GSA Annual Meeting in Seattle, Washington, USA - 2017

Paper No. 84-65
Presentation Time: 9:00 AM-5:30 PM


BADGLEY, Catherine, Department of Ecology and Evolutionary Biology, University of Michigan, 1109 Geddes Avenue, Ann Arbor, MI 48109, DAVIS, Edward, Department of Geological Sciences, University of Oregon, Eugene, OR 97403, FINARELLI, John A., University College Dublin, Dubline, Ireland, RIDDLE, Brett R., School of Life Sciences, University of Nevada Las Vegas, 4505 Maryland Pkwy, Las Vegas, NV 89154-4004, SMILEY, T.M., Oregon State University, Corvallis, OR, TERRY, Rebecca, Integrative Biology, Oregon State University, Corvallis, OR 97331 and YANITES, Brian J., Department of Earth and Atmospheric Sciences, Indiana University, 1001 East 10th Street, Bloomington, IN 47405,

Understanding causal mechanisms behind diversification and range dynamics requires integrating information from the fossil record with phylogenies, functional traits, and the geographic distributions of living species. Our research group of biodiversity and earth scientists investigates how biogeographic processes have influenced the present and past diversity of mammals in the context of dynamic landscape history, focusing on the diversity and distributional dynamics of rodents in western North America over the last 30 myr. Living rodents, which represent nearly half of present-day mammal diversity, show a strong topographic diversity gradient from the tectonically quiescent Great Plains (lower diversity) to the tectonically active montane west (higher diversity). Rodents have an excellent fossil record over these same landscapes, and this record indicates that the topographic diversity gradient is not constant, but has waxed and waned over the Neogene.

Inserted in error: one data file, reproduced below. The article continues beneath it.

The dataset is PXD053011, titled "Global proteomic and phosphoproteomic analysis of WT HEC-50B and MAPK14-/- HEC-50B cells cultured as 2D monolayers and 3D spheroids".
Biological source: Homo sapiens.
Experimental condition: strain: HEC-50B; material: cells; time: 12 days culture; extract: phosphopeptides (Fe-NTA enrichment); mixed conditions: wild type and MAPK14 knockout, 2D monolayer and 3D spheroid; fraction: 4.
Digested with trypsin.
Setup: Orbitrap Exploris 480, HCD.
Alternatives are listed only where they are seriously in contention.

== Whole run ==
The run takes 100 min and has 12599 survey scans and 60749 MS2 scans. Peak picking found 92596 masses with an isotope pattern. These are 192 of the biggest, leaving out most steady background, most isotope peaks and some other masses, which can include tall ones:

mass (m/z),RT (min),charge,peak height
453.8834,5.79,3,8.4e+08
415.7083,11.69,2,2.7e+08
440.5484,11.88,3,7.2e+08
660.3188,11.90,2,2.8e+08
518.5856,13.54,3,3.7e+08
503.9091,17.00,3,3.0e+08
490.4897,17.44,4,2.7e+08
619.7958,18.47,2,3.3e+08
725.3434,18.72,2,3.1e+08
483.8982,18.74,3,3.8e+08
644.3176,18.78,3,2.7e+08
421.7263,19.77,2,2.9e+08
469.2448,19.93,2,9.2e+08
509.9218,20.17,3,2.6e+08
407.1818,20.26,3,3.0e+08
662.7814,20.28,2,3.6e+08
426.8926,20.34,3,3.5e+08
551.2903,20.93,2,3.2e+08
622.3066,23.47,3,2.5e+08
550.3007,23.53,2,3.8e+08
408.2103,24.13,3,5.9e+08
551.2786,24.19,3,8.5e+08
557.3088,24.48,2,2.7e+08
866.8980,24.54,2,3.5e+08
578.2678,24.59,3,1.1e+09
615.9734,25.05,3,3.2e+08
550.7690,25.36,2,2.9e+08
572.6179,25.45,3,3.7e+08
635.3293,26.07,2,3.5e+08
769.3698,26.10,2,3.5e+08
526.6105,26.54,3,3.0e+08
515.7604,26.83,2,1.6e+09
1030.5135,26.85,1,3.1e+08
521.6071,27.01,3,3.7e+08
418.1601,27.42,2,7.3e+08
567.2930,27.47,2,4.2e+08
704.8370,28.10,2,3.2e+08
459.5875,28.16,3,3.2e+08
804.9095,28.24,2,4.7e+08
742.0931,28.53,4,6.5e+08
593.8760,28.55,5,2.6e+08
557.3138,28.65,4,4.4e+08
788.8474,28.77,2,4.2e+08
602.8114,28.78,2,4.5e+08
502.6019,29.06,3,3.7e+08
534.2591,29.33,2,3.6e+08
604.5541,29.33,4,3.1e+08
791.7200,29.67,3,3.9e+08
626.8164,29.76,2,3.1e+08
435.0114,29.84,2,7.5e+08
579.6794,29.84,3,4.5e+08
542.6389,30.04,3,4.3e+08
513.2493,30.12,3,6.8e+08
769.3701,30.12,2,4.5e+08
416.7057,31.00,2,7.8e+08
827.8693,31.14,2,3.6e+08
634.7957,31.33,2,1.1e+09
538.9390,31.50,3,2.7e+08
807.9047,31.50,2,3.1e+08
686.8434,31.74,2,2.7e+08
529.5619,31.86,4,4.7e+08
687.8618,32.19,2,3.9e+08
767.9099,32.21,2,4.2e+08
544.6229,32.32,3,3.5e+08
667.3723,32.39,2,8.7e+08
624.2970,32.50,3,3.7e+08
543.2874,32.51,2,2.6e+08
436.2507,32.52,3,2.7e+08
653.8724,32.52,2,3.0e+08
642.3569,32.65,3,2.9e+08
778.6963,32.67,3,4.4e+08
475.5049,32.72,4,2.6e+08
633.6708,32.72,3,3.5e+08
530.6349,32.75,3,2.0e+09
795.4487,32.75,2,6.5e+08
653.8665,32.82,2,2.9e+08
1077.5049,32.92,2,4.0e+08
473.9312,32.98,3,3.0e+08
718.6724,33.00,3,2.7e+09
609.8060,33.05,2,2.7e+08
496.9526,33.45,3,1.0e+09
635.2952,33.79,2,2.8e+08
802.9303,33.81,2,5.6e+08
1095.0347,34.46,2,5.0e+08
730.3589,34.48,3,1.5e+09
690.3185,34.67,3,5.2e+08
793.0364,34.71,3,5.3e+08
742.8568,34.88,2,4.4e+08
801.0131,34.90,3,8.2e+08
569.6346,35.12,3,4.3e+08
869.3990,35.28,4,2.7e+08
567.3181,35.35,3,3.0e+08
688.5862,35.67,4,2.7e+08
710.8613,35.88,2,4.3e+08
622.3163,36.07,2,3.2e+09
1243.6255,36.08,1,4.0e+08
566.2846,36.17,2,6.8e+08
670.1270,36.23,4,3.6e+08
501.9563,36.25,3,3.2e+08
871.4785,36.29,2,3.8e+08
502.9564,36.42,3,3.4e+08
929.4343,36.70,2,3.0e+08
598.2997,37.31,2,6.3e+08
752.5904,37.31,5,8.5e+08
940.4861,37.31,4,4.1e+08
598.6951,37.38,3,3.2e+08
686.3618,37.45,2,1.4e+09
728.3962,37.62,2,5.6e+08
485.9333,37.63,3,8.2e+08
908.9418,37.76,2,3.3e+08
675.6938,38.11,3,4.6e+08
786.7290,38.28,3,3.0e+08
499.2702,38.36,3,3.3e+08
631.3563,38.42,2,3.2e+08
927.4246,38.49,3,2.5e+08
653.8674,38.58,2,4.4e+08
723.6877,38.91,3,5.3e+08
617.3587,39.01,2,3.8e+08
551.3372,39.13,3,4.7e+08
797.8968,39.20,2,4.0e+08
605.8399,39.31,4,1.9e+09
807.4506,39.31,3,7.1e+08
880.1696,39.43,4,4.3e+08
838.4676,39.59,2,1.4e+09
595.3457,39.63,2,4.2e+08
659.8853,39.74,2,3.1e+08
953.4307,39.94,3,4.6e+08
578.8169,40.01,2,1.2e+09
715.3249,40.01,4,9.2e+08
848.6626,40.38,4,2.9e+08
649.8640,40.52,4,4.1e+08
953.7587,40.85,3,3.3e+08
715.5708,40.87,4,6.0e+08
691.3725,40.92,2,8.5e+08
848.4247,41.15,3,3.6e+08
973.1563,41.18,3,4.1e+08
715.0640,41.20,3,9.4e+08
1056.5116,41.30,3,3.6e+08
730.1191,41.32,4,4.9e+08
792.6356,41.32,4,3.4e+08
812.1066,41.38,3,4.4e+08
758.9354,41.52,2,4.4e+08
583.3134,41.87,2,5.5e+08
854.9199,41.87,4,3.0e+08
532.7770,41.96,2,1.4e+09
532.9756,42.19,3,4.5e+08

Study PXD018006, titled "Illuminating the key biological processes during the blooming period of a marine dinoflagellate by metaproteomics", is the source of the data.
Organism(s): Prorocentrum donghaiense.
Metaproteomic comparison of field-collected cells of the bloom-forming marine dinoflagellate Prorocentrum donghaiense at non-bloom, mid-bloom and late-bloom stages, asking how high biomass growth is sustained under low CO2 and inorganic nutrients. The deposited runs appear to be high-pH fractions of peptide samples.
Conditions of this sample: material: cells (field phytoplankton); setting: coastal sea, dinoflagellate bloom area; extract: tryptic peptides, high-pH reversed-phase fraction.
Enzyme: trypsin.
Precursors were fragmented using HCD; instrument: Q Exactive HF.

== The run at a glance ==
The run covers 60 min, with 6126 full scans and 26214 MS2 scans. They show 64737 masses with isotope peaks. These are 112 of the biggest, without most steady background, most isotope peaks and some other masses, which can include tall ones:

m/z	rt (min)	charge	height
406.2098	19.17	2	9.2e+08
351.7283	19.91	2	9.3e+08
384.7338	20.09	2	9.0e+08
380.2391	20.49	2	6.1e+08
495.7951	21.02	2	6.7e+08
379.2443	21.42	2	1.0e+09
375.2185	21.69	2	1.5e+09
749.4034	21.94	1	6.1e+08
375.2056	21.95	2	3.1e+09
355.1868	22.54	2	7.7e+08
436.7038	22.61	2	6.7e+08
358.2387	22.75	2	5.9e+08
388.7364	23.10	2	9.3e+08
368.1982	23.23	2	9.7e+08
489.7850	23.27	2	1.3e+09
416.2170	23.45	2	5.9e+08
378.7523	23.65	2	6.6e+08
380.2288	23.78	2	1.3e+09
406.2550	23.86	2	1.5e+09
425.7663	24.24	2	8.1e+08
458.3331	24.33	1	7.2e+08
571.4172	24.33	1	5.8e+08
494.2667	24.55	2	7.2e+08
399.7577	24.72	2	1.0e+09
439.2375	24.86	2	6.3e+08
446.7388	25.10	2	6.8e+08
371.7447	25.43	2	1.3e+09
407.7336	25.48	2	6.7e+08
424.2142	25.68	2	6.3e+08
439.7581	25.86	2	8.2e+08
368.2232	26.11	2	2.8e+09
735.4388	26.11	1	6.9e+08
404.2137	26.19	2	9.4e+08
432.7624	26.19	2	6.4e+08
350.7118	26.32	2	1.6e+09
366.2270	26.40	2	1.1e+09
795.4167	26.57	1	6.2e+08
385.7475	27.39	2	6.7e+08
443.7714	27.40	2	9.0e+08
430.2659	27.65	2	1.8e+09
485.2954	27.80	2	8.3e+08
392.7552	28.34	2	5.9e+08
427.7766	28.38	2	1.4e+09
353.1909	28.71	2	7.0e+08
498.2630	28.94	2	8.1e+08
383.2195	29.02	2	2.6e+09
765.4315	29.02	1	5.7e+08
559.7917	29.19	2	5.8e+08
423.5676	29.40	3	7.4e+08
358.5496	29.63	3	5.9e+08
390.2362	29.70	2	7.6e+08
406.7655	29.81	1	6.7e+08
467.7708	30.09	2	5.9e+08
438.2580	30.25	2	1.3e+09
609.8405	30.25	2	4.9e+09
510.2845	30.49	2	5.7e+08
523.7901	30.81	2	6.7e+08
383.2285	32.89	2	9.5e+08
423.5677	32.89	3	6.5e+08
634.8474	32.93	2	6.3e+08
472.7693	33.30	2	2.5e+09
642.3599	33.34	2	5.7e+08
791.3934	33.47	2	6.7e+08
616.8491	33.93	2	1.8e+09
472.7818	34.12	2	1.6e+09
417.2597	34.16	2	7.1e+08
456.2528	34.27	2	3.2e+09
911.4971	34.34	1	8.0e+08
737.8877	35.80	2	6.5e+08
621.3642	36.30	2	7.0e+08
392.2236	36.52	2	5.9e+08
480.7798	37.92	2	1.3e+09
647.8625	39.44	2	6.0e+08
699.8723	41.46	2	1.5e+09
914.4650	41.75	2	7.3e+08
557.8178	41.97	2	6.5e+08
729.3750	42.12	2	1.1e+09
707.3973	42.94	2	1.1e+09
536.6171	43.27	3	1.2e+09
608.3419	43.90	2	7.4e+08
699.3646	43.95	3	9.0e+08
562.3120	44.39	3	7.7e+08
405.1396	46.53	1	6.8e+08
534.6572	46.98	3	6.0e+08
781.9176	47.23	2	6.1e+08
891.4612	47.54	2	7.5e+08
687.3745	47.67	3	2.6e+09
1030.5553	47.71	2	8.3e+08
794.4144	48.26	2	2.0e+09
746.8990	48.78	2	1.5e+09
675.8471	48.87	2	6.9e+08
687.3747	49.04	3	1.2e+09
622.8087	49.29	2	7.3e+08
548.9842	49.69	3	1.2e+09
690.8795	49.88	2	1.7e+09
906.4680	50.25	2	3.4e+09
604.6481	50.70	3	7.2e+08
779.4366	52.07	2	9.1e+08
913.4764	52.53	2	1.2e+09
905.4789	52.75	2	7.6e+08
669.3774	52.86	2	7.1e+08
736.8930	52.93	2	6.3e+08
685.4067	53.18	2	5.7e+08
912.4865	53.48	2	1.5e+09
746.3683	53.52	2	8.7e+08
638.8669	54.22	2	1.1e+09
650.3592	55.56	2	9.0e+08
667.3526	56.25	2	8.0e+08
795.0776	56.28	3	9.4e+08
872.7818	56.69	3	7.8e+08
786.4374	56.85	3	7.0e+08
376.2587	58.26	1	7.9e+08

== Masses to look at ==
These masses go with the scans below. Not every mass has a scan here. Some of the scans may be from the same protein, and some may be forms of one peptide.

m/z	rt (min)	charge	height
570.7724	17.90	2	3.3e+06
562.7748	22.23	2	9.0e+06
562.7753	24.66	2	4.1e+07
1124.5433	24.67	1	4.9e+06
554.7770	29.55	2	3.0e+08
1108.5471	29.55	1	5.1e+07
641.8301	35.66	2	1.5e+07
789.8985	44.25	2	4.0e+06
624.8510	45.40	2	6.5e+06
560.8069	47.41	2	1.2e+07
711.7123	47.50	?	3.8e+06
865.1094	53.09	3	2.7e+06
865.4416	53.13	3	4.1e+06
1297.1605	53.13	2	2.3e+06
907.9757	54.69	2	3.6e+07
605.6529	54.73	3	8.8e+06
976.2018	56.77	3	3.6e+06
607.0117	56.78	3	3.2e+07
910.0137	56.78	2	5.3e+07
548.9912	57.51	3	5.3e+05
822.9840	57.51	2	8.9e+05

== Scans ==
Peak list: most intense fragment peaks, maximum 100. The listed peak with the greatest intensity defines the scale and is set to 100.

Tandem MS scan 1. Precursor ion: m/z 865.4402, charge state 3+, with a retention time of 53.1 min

As a research collaboration network (RCN), we comprise earth scientists, paleobiologists, evolutionary biologists, and ecologists analyzing the influence of tectonic, topographic, and climatic history on speciation, extinction, adaptation, and geographic-range shifts of rodents. Over the last 30 myr, western North America experienced profound changes in surface area, topographic complexity, and environmental gradients. Our research has demonstrated, for example, that rodent diversity tracked rates of extension in the Basin and Range over the last 30 myr. Ongoing research includes (1) collaborations with geophysicists, geomorphologists, and paleoclimatologists to infer the changing configuration of topographic connectivity and complexity, and climatic gradients, and (2) analyses of speciation and extinction, persistence, and adaptation for cohorts of Miocene rodents with respect to evolutionary history and ecological attributes. RCN goals are to improve our understanding of the biogeographic responses of rodents to changes in landscape and environmental gradients both for the Neogene and for living species in relation to current climate change.